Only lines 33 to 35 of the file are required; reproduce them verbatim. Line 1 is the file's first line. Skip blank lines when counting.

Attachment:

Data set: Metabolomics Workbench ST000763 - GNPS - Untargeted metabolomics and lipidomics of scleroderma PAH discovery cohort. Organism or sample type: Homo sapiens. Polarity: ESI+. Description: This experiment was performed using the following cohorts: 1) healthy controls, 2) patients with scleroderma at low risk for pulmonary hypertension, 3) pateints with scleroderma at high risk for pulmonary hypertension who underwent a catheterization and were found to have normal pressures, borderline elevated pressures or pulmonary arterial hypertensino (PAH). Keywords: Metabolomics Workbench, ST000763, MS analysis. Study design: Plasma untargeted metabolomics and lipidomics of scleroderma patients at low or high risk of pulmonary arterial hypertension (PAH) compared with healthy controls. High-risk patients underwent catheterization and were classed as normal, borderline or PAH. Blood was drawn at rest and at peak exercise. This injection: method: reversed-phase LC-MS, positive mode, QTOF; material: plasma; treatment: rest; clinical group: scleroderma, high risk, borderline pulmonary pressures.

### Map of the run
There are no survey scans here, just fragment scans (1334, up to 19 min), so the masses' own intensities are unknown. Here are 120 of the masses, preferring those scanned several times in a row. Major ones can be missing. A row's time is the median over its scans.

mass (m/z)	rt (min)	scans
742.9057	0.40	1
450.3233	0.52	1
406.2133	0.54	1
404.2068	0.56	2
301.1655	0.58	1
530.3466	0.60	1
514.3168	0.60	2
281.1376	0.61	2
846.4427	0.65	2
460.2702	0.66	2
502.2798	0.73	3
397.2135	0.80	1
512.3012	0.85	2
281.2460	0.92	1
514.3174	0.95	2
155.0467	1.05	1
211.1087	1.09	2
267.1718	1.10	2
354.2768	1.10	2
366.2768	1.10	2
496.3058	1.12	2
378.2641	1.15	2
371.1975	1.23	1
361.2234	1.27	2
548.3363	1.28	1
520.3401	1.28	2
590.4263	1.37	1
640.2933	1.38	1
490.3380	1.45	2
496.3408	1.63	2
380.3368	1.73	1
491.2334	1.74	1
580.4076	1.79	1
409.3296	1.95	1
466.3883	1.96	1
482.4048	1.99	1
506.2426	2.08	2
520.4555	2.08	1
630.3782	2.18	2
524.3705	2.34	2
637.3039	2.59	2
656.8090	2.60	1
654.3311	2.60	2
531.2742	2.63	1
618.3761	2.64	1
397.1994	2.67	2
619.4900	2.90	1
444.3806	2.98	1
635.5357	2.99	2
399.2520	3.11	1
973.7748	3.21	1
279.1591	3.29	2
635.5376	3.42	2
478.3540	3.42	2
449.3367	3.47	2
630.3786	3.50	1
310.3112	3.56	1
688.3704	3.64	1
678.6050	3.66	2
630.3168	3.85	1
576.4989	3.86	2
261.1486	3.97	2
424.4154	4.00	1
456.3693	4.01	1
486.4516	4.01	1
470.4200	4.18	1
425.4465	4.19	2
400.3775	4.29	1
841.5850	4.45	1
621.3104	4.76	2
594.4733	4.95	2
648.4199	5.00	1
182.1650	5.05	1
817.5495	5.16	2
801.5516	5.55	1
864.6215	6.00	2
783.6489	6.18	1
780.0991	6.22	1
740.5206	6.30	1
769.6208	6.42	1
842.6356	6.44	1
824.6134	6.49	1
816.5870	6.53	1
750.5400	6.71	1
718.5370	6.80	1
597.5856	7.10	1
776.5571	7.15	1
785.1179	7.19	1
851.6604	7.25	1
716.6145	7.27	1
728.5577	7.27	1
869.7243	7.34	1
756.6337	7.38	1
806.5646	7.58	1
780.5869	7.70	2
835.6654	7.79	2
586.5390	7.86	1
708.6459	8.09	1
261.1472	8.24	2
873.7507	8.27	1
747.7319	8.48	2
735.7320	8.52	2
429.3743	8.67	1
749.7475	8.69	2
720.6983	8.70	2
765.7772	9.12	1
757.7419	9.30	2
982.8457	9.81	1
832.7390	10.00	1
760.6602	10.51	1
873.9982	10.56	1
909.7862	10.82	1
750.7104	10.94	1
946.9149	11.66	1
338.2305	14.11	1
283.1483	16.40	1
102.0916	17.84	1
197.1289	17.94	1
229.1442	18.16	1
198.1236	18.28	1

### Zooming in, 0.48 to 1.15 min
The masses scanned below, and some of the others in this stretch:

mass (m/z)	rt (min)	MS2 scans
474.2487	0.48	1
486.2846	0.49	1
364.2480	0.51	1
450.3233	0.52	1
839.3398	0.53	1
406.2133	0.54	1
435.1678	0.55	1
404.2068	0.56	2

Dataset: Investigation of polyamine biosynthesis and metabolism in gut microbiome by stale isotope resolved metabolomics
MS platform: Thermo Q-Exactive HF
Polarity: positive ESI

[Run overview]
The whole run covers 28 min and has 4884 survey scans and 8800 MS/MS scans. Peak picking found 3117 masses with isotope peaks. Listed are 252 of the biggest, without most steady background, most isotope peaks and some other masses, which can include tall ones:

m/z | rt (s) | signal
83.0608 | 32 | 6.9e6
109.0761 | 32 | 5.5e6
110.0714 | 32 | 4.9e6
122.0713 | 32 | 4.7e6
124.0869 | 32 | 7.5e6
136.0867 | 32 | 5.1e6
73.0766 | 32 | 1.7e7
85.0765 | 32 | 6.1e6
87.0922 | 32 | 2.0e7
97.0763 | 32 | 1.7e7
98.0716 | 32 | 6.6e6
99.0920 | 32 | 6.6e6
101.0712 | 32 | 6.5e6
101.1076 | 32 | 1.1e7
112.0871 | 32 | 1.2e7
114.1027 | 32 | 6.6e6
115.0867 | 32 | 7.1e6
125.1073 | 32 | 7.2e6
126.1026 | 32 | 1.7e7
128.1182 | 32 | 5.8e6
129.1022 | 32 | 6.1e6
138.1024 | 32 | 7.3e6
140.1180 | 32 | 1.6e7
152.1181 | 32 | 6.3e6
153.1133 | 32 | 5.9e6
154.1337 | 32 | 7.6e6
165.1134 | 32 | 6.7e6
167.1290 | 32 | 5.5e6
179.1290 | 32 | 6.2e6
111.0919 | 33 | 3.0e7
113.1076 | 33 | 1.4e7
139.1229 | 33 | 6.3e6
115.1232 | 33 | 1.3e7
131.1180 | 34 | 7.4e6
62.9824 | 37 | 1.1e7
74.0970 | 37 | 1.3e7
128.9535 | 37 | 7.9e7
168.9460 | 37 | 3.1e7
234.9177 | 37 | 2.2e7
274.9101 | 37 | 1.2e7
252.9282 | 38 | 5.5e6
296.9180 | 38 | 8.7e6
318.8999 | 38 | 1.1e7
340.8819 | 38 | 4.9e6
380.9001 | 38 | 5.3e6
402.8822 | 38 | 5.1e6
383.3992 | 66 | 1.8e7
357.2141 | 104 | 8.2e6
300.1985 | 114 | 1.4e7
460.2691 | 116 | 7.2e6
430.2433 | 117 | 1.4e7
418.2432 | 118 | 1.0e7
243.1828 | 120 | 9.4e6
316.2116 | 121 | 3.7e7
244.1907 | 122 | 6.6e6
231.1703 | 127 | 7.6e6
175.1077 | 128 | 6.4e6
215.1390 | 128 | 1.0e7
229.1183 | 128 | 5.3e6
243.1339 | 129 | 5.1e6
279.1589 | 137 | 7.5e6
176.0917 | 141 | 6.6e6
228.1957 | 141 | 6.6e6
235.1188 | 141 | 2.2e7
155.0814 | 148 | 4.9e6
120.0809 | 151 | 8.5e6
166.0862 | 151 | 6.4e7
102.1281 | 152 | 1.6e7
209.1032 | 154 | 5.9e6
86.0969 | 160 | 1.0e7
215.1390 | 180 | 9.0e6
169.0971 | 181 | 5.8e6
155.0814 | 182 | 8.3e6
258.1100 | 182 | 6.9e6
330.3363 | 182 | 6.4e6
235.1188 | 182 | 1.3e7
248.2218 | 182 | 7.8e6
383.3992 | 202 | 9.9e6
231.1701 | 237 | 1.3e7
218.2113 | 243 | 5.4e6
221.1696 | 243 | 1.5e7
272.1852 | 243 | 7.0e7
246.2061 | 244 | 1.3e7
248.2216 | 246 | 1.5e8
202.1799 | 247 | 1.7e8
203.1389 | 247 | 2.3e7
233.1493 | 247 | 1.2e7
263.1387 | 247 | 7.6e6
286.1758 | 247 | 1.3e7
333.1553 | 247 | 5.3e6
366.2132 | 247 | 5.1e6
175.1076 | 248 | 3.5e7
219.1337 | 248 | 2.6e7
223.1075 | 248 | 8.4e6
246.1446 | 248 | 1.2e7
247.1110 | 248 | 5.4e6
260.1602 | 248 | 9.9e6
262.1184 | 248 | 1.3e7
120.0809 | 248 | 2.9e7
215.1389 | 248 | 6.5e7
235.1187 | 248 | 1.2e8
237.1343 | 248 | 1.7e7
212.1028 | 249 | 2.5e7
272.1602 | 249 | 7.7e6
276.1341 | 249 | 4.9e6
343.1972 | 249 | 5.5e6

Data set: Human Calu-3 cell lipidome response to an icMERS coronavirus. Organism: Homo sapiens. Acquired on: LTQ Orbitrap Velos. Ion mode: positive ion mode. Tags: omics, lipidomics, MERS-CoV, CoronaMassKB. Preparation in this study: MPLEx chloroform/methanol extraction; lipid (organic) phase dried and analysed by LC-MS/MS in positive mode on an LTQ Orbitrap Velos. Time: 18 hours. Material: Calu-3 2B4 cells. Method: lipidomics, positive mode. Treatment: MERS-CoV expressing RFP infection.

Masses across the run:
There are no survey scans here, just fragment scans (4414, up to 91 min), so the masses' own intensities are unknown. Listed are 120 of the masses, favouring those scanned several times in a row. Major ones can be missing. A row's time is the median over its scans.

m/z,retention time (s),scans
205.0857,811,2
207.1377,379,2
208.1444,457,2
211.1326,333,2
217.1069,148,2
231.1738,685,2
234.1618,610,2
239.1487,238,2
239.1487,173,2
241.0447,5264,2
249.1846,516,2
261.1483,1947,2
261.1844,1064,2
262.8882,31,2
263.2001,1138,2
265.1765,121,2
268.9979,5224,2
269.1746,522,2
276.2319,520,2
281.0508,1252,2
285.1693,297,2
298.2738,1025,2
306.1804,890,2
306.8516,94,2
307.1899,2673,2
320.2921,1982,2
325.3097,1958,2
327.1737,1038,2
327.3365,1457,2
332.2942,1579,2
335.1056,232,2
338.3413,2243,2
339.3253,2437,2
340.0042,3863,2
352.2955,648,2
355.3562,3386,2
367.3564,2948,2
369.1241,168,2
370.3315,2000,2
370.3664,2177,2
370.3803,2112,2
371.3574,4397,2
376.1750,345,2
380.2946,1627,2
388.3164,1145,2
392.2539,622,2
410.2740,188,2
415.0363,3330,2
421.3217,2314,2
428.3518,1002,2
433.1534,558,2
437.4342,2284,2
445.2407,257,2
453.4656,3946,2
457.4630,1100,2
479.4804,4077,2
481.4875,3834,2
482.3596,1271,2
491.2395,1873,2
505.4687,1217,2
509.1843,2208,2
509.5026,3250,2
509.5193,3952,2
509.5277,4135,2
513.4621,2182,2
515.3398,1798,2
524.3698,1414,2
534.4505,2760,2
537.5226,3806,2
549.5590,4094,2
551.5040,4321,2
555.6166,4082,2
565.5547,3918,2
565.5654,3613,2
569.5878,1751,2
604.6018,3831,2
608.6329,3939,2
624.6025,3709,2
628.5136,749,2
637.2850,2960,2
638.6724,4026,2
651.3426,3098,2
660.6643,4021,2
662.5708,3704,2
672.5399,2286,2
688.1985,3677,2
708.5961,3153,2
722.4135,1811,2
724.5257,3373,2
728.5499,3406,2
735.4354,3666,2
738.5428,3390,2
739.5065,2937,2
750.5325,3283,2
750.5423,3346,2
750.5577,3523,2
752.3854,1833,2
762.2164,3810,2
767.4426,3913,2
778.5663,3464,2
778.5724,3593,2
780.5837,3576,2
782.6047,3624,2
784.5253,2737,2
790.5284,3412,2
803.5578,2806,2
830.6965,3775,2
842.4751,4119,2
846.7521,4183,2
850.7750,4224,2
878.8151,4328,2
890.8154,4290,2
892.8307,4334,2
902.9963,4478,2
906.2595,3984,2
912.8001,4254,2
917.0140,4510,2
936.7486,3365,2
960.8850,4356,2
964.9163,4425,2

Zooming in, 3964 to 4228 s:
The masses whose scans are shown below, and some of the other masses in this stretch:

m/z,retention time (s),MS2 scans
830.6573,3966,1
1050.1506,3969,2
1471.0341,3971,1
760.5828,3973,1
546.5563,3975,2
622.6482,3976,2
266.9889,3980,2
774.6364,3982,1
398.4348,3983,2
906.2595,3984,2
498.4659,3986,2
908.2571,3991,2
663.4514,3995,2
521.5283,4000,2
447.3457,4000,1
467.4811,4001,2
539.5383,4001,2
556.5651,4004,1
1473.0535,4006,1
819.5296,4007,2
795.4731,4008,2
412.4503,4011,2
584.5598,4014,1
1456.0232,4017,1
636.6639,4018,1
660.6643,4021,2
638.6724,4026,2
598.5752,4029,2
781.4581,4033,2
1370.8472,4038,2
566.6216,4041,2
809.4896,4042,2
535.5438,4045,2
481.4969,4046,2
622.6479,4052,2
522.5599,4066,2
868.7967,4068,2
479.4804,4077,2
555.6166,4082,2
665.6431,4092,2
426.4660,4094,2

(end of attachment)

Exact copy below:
490.3380	1.45	2
496.3408	1.63	2
380.3368	1.73	1